Invasive candidiasis (IC) is a type of fungal infection that is caused by a type of yeast called Candida, where the fungus spreads throughout the body, usually beginning in the bloodstream. In contrast to the other forms of Candida fungal infections, such as vaginal yeast infections and infections of the throat and mouth, invasive candidiasis is a very serious condition. These infections can affect the heart, circulatory system, brain, and many other parts of the body. If left untreated, they can eventually lead to death.
Definition & Facts
Candida is a yeast-type fungus that is usually found in the gastrointestinal tract and skin of most humans, and it generally does not cause problems. Invasive candidiasis generally results when this normally harmless fungus travels into the bloodstream and spreads throughout the body. This usually happens in immunocompromised individuals, which is why invasive candidiasis is the fourth most common cause of blood infections in hospital patients. It occurs in 8 out of every 100,000 people each year.
Symptoms & Complaints
IC that has infected the bloodstream causes a number of different symptoms in patients. Some develop a syndrome in which they suffer from symptoms similar to those developed in bacterial sepsis, such as acute kidney failure and disseminated intravascular coagulation. Disseminated intravascular coagulation causes blood clots in small blood vessels.
Those that develop esophageal candidiasis will usually end up with dysphagia, which means difficulty swallowing. If the Candida spreads to the eyes, or candida endophthalmitis, white retinal lesions may develop. These lesions will not cause any symptoms at first; however, if they are allowed to progress, they may eventually cause scarring and blindness that cannot be reversed.
Retinal haemorrhages are also possible in those with candida endophthalmitis, but this is usually only seen in patients that have neutropenia. If the infection is allowed to spread to the brain, it is likely to cause meningitis, a swelling of the membranes covering the brain, along with a number of other complications. In other patients with IC, possible organ failure can occur if the infection goes untreated. If the fungal infection is allowed to progress without treatment, death is possible.
The cause of invasive candidiasis is a fungus known as Candida, of which there are several types, such as Candida albicans, Candida tropicalis, Candida glabrata, Candida krusei, and Candida parapsilosis. These fungi are usually found in the gastrointestinal tract and skin of most humans where they have been found to cause no issues. However, IC usually arises when the fungus begins to spread throughout the body, usually spreading into the bloodstream first.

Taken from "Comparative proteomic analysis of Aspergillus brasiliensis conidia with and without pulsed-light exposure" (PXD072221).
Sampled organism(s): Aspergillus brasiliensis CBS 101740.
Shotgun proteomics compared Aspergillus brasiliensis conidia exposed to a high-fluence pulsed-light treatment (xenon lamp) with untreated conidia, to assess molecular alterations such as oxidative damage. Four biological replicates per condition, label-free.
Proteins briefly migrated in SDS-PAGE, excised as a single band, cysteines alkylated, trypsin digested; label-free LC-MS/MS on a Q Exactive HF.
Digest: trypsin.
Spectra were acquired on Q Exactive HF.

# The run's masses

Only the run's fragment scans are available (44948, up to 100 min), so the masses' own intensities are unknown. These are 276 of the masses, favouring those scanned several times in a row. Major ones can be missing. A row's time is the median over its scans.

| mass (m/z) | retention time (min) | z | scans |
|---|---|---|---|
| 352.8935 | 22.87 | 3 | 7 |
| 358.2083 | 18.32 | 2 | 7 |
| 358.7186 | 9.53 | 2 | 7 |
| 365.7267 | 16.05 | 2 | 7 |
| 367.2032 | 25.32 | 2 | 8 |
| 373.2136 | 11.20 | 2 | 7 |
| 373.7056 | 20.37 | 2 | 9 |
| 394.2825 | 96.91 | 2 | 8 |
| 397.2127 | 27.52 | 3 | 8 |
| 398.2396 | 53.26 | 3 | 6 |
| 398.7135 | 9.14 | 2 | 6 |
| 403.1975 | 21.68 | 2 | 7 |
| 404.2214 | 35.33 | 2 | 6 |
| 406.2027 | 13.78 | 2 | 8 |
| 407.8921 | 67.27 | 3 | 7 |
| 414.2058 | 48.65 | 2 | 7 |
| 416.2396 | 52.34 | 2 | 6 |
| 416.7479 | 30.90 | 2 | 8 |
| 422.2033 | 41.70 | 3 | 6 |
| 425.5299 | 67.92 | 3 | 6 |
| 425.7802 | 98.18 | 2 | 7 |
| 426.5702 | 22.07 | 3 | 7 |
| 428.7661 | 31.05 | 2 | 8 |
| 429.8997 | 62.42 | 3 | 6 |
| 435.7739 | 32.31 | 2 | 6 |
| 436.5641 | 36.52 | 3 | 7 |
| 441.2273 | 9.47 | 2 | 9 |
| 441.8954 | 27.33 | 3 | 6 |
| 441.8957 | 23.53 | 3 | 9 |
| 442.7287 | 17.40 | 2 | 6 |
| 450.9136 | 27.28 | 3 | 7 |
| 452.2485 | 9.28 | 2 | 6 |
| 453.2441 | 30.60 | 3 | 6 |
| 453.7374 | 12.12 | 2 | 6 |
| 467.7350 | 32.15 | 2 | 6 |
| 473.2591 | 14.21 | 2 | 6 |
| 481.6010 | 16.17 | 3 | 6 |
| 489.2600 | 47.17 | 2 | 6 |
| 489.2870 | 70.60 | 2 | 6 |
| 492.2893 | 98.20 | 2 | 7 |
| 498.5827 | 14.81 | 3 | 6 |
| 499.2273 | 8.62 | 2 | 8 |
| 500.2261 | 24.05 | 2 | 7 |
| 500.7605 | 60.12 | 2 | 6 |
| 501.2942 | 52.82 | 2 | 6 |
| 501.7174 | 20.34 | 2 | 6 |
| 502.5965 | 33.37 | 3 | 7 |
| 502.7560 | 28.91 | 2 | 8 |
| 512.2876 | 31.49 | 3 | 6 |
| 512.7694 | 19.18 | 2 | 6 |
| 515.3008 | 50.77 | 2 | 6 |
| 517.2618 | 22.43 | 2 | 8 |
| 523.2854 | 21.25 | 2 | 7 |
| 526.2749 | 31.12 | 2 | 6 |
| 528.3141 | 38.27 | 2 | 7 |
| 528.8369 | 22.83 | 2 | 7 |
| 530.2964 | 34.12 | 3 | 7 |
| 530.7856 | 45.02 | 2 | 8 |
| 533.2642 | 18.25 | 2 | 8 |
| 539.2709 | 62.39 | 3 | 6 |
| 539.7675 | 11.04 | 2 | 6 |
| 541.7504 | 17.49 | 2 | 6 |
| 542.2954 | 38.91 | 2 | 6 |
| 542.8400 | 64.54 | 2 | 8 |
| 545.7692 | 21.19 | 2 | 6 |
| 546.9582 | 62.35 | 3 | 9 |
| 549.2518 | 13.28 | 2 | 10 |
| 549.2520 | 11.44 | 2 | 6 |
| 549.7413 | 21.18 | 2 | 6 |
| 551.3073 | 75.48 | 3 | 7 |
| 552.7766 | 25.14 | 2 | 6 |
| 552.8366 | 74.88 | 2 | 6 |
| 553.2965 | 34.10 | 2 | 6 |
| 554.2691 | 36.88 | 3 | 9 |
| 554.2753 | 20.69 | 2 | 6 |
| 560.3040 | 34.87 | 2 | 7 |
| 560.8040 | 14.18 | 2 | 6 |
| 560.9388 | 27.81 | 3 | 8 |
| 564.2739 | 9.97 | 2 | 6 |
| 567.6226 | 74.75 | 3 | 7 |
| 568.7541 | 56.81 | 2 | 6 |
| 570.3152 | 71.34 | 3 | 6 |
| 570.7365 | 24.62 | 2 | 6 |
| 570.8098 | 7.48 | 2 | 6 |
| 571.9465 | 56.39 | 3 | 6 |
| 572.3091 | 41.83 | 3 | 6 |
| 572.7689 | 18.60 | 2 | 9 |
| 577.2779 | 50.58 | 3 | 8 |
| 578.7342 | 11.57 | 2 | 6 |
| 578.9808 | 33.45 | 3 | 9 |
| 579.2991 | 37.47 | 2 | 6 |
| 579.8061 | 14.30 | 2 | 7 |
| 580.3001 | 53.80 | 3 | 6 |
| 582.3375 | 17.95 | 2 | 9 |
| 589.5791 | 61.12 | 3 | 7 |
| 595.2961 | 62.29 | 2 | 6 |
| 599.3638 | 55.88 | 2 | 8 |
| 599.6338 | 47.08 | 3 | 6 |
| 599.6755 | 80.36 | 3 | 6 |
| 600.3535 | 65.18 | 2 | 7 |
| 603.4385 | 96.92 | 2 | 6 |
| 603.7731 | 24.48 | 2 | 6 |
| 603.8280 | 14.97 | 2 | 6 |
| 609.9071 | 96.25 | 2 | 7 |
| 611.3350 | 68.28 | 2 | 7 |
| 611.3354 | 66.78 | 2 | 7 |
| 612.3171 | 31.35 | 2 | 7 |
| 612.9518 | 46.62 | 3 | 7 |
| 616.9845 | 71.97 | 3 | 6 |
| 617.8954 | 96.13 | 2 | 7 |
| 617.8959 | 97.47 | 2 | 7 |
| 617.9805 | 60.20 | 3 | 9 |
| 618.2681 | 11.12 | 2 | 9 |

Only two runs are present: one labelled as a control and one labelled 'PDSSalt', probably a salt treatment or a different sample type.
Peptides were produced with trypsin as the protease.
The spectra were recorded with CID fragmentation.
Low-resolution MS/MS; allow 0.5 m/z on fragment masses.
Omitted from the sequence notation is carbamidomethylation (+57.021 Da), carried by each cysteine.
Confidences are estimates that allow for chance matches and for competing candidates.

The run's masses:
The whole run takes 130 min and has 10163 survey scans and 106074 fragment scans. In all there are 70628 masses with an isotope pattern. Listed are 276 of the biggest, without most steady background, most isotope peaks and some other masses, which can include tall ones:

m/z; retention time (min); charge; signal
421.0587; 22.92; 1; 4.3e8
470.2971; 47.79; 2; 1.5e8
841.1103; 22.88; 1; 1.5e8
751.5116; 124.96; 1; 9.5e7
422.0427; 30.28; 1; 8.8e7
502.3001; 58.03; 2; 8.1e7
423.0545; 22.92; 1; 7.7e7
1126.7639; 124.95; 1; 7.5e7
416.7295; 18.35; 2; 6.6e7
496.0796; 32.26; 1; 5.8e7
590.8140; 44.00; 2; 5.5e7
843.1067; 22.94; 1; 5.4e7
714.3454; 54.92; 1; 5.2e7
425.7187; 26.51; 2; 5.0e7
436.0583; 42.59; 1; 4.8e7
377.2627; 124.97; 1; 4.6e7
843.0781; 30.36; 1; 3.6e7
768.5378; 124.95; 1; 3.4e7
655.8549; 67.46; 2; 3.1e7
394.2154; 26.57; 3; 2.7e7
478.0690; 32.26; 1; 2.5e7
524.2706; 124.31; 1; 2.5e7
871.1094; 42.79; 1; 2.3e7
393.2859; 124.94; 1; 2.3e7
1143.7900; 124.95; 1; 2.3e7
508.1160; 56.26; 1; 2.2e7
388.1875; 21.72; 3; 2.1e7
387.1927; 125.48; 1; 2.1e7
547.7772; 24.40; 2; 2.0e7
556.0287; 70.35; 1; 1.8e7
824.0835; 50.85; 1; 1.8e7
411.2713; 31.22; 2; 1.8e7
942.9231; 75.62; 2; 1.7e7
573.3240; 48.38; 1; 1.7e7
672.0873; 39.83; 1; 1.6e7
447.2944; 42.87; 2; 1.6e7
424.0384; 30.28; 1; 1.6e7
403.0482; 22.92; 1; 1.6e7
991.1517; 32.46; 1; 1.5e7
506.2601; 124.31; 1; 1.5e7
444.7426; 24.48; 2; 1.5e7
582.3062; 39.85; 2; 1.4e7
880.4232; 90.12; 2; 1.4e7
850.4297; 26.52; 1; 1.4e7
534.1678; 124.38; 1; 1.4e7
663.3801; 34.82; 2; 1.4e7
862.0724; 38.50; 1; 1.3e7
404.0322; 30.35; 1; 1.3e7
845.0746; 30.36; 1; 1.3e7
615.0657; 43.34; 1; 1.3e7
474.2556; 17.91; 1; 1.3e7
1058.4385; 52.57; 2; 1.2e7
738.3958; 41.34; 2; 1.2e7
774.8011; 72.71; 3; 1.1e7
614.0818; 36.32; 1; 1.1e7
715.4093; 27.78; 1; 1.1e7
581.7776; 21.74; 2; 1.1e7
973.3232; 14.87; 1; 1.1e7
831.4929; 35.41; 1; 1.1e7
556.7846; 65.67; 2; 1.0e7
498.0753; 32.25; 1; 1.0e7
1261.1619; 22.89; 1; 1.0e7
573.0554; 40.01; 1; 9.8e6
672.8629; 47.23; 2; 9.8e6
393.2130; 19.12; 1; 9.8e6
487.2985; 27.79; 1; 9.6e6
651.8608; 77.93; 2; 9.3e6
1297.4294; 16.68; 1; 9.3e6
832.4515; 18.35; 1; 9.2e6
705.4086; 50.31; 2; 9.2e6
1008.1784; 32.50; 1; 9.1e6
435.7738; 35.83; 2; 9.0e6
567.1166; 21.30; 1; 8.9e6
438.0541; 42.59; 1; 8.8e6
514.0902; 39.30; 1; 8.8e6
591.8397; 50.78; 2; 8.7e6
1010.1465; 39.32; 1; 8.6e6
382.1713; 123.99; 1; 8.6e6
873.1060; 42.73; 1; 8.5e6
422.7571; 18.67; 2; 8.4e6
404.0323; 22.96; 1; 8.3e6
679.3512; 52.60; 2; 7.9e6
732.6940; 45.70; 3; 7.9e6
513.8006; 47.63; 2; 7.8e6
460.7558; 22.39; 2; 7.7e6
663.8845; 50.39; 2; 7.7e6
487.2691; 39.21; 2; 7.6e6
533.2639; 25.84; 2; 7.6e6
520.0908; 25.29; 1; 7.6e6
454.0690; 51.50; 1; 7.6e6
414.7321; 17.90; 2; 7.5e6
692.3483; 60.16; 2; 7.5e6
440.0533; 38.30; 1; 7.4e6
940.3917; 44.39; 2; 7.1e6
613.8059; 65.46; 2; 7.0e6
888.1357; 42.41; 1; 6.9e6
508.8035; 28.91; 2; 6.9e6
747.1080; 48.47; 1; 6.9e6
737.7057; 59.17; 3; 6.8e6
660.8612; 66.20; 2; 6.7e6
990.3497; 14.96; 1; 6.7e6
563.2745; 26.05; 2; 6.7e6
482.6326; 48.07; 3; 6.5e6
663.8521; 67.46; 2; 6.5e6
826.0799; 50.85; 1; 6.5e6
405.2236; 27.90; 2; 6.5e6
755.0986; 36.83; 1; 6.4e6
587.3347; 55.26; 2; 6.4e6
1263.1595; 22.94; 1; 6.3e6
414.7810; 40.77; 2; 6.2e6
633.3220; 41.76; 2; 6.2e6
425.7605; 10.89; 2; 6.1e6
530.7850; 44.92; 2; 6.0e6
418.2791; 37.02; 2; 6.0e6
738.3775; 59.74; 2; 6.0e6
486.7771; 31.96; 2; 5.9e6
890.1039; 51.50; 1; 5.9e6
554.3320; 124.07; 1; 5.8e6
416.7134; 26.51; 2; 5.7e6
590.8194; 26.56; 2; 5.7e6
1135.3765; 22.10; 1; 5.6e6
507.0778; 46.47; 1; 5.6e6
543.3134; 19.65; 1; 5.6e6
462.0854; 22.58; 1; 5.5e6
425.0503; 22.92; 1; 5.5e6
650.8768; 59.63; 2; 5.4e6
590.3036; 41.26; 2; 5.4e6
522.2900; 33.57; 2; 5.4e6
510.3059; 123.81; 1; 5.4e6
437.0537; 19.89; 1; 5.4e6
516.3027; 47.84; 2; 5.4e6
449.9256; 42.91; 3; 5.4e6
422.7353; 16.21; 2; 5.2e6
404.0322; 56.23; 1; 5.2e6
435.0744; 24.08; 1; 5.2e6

The spreading of the fungal infection routinely occurs because a person has a severely weakened immune system; examples include a person who has HIV or who is recovering from major surgery. Those with neutropenia, low neutrophils, have a very high likelihood of contracting the illness when compared to other patients. The Candida fungus uses the immunocompromised status of a patient to its advantage and begins to spread throughout the body, causing symptoms.
Other possible causes of IC are contaminated medical equipment entering a patient’s body. One potential place that this occurs is during surgery. Patients that have had major surgery are more likely to develop IC. Another common source of infection is through a patient’s catheter. Broad-spectrum antibiotics have also been noted as increasing a patient’s risk of contracting invasive candidiasis.
Diagnosis & Tests
Invasive candidiasis is usually diagnosed through the use of blood cultures and tissue cultures, as well as blood testing. Patients with invasive candidiasis usually test positive for serum β-glucan, whereas those without the systemic infection are likely to test negative, so it is a common test that is run on those suspected of having IC.
Because Candida is common in numerous parts of the body, such as the mouth, urine, and skin, samples for testing must be taken from sites that are normally sterile, such as the blood. For a positive test to be confirmed, a certain type of clinical lesion must be observed and histopathologic evidence of invasion of the tissue must be noted, such as yeasts being present in these samples. Eye examinations are recommended with anyone that has been diagnosed with invasive candidiasis to check for endophthalmitis, which is an inflammation of the eye.
Treatment & Therapy
Invasive candidiasis is generally treated with antifungal medication; however, the exact treatment is dependent on how stable the patient is and which type of Candida the patient is suspected to be infected with.
If not possible, and the patient is critically ill, echinocandin is recommended for treatment. This same drug is also recommended for the Candida strains C. glabreta and C. krusei. If the patient is stable, fluconazole is generally used. Fluconazole is also used for Candida albicans and Candida parapsilosis infections. Possible alternatives are voriconazole and amphotericin B.
Prevention & Prophylaxis
Increasing adherence to the proper placement of catheters is also essential. Educational programs promoting the guidelines for catheters have shown instances of decrease in bloodstream infections, including infections with Candida.
Controlling antimicrobial use is also essential in preventing IC from occurring, since it is shown to increase the chances of Candida spreading throughout the body. Antifungal prophylaxis is also being used as a preventative measure against IC. This is usually given to neutropenic patients (those with a low level of neutrophils). Antifungal prophylaxis has been shown to cause a decrease in cases of IC in patients with neutropenia.